The Toyota BJ is essentially an SB-type chassis mounted with an engine built for a 4-ton truck. It was originally developed in response for a bid from the National Police Reserve Forces, like the Willys Jeep, but there were several significant differences between the two models. One difference was the engine. The Willys Jeep had a 2.2-liter compact in-line 4-cylinder engine mounted in a compact body. By contrast, the Toyota BJ-type vehicle had a 3.4-liter large-sized in-line 6-cylinder engine.
The so-called B-type engine not only had a larger piston displacement, but also structural differences. Build for effectiveness on the battlefield, the Willys Jeep had pursued a low hood profile, and consequently was built with side-valve type cylinder heads. The Toyota BJ-type on the other hand, with its larger piston displacement and cylinder head structure, was better suited to the dawning new age of the 4x4.
There were also differences in the power train. From the BJ-type to the subsequent Land Cruiser 20-series there was no LO gear in the transfer. As a part-time 4x4, the transfer lever extending from the floor only triggered a switch from 2WD to 4WD mode. The 3.4-liter engine had strong torque from the start, so there was no particular need to secure extra torque by means of a complicated subgear in the power train. However, the 4-speed transmission also came with a low gear, the 1st gear having a low gear ratio of 5.53 in the 1st gear compared to the final gear ratio of 4.11, a result of its being based essentially on truck specifications. The low gear ratio in the transmission also limits the maximum speed you can get out of the vehicle, but at the time there were few paved roads, and for a car designed from the start for limited applications this was not a problem.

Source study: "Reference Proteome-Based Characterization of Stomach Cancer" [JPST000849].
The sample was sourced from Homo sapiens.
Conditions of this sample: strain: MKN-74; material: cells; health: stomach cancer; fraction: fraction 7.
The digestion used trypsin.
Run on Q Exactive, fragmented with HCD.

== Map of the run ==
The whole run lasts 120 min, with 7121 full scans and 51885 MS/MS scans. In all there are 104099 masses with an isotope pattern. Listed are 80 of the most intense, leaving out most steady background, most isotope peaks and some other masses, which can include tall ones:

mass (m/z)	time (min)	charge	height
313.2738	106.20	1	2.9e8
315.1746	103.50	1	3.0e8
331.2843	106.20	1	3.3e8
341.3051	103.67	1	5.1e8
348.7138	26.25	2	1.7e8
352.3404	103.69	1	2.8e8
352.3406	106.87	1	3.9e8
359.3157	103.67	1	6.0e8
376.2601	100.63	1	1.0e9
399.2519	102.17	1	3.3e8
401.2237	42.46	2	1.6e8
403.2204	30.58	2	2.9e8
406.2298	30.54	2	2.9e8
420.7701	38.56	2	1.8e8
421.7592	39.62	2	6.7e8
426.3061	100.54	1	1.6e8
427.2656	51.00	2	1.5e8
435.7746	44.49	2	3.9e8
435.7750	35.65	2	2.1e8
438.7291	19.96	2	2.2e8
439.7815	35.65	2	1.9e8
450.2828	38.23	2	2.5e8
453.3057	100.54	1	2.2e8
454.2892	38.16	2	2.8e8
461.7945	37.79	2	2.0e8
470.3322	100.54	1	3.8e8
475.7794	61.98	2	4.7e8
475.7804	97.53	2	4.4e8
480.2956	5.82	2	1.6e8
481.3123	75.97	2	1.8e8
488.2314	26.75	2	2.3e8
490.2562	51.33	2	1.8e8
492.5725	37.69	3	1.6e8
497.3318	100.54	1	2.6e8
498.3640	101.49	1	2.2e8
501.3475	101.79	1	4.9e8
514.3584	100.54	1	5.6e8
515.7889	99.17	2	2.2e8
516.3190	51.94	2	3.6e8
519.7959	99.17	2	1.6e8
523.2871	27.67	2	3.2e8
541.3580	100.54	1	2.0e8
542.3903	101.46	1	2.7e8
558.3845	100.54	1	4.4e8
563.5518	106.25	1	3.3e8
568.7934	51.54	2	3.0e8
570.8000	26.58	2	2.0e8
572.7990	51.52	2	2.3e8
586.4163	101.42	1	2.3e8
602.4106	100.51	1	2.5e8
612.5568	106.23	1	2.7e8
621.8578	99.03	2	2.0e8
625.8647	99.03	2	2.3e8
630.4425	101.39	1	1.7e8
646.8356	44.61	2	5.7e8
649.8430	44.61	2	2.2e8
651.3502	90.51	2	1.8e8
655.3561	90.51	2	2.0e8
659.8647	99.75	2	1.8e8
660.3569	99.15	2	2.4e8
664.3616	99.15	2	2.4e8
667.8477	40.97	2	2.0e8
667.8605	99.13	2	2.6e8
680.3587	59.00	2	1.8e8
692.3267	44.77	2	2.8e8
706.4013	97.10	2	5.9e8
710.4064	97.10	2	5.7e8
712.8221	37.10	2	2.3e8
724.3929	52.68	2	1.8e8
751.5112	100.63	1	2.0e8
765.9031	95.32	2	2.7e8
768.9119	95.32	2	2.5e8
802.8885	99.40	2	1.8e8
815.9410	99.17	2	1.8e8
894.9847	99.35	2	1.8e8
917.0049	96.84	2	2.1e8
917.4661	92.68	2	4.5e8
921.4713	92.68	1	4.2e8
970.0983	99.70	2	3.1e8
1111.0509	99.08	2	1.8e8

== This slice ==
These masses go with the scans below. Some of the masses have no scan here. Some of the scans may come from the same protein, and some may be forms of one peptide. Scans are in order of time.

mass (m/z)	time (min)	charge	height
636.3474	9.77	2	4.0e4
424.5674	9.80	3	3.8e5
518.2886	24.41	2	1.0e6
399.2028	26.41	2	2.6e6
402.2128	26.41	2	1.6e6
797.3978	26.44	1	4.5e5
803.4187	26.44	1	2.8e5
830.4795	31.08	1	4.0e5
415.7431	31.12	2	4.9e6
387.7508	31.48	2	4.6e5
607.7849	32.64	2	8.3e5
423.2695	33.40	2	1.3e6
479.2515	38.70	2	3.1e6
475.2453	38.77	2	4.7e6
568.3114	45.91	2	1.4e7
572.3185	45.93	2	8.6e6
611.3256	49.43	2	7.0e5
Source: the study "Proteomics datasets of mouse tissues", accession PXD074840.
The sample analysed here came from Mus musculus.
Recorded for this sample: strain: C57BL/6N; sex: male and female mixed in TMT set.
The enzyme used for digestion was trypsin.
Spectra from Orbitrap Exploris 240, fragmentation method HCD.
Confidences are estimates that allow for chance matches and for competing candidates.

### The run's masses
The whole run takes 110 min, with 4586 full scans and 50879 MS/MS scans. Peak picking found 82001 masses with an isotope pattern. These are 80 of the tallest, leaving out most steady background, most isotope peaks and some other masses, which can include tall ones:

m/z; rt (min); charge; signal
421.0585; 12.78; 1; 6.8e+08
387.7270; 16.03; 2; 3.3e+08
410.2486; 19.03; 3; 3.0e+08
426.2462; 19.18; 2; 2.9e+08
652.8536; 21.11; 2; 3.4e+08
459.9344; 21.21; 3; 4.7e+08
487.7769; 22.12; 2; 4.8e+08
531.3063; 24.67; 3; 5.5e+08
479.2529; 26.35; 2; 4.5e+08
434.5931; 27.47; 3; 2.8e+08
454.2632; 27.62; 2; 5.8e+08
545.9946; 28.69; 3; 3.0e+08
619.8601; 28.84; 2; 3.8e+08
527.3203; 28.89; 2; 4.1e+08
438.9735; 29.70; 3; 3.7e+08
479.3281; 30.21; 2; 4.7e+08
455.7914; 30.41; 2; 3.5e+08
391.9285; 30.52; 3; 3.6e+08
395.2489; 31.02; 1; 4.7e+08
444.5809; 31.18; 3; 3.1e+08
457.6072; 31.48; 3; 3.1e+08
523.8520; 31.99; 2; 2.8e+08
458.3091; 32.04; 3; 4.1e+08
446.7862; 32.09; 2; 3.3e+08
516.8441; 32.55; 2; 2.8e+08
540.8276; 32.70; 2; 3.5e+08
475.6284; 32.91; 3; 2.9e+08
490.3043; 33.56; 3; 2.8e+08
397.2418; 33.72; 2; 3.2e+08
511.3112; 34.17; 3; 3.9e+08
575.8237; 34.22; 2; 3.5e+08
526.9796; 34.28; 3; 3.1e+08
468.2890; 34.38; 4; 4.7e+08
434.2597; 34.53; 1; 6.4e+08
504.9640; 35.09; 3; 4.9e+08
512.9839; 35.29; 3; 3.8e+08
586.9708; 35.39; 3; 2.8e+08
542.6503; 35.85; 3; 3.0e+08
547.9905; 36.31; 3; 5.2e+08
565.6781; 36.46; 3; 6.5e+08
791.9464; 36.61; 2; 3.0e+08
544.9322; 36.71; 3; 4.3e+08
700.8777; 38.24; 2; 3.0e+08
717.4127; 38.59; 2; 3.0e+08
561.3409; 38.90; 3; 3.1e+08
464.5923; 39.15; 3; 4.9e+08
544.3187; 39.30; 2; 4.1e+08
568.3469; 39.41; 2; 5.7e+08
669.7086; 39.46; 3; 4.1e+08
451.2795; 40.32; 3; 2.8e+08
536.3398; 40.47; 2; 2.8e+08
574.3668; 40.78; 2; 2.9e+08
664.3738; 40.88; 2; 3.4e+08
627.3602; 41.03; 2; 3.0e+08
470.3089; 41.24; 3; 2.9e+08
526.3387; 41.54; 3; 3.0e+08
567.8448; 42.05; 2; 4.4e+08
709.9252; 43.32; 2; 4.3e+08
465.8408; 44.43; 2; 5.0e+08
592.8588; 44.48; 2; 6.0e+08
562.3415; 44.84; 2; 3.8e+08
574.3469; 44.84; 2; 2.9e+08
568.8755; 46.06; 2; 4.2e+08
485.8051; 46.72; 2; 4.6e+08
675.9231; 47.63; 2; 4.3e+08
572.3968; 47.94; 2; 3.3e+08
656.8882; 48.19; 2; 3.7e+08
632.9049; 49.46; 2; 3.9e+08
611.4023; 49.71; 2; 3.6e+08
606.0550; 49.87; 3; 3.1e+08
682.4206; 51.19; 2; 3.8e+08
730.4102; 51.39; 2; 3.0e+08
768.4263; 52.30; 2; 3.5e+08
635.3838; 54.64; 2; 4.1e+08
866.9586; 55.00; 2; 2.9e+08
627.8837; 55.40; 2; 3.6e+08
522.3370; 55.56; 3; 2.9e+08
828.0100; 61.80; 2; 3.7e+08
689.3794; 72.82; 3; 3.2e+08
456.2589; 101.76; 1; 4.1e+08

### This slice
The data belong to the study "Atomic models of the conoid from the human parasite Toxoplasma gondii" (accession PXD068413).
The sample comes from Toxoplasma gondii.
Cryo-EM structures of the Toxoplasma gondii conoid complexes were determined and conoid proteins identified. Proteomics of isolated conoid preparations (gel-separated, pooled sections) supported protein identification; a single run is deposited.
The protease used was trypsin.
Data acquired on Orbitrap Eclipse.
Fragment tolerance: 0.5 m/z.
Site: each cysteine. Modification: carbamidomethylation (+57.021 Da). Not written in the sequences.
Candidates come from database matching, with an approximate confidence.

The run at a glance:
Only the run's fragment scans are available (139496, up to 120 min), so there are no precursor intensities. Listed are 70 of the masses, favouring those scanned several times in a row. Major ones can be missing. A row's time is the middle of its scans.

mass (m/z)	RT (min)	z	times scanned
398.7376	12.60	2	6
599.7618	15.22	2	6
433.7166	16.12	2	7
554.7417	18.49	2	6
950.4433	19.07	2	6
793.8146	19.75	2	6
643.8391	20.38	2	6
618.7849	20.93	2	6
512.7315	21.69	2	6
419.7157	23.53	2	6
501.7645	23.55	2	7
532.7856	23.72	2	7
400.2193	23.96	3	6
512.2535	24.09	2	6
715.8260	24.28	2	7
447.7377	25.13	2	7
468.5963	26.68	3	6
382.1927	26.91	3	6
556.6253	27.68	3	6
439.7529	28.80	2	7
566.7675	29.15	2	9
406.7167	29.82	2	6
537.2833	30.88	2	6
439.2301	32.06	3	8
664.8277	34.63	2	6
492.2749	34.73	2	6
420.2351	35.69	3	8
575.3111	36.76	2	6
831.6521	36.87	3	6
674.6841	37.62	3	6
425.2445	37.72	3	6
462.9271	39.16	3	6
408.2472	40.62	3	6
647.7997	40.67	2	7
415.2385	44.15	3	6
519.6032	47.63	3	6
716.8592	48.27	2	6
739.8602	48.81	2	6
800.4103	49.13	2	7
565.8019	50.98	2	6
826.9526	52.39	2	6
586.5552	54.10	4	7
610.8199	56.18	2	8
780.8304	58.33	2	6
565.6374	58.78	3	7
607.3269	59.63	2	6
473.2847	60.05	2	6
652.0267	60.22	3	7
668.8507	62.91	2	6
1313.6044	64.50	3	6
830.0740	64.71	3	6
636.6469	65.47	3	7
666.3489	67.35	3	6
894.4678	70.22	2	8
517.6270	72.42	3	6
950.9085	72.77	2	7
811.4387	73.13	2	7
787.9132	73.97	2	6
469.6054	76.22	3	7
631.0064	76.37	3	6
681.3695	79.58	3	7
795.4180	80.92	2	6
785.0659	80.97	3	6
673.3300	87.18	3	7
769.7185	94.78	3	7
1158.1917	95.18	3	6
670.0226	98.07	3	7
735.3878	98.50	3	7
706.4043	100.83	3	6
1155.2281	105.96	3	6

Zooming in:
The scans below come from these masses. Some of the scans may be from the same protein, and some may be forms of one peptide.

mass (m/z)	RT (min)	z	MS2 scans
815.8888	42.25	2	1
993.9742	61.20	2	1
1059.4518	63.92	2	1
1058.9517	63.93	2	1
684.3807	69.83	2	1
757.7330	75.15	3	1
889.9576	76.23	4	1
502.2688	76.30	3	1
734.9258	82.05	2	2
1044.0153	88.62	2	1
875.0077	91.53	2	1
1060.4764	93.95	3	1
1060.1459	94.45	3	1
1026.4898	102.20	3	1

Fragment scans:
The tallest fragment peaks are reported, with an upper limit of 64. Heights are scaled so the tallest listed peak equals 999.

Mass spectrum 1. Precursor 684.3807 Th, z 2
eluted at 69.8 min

The National Police Reserve Forces elected to go with the Willys Jeep for their procurement program, but in many respects the Toyota BJ was a superior vehicle. It had a larger piston displacement, a longer wheelbase, and a larger body. Moreover, its softer suspension settings reduced fatigue on the driver, all of which contributed greatly to Toyota's later success in penetrating overseas markets. By the time large-scale production began in 1953, the Toyota BJ had already paved the path to overseas markets.
The leaf springs were supported by a full-floating front axle, 9 plates each with a 1,000mm span, a 45mm width, and 6mm thickness. The spring brackets were fixed by rivets.
The leaf springs were supported by a semi-floating rear axle, 10 plates each with a 1,150mm span, a 45mm width, and a 6mm thickness. There was lots of friction between the leaf springs while driving, which effectively reduce vibration to the body.
The ladder type frame on the Toyota BJ was built so that the distance between the side frames grew narrower as you approached the front. The front was narrower at the front in order to support the heavy front-mounted engine, while the rear was wider to provide stability for the wheels. There were 3 cross-members, with the side frame between the first and second cross-member being made of a high-strength box-enclosed type structure.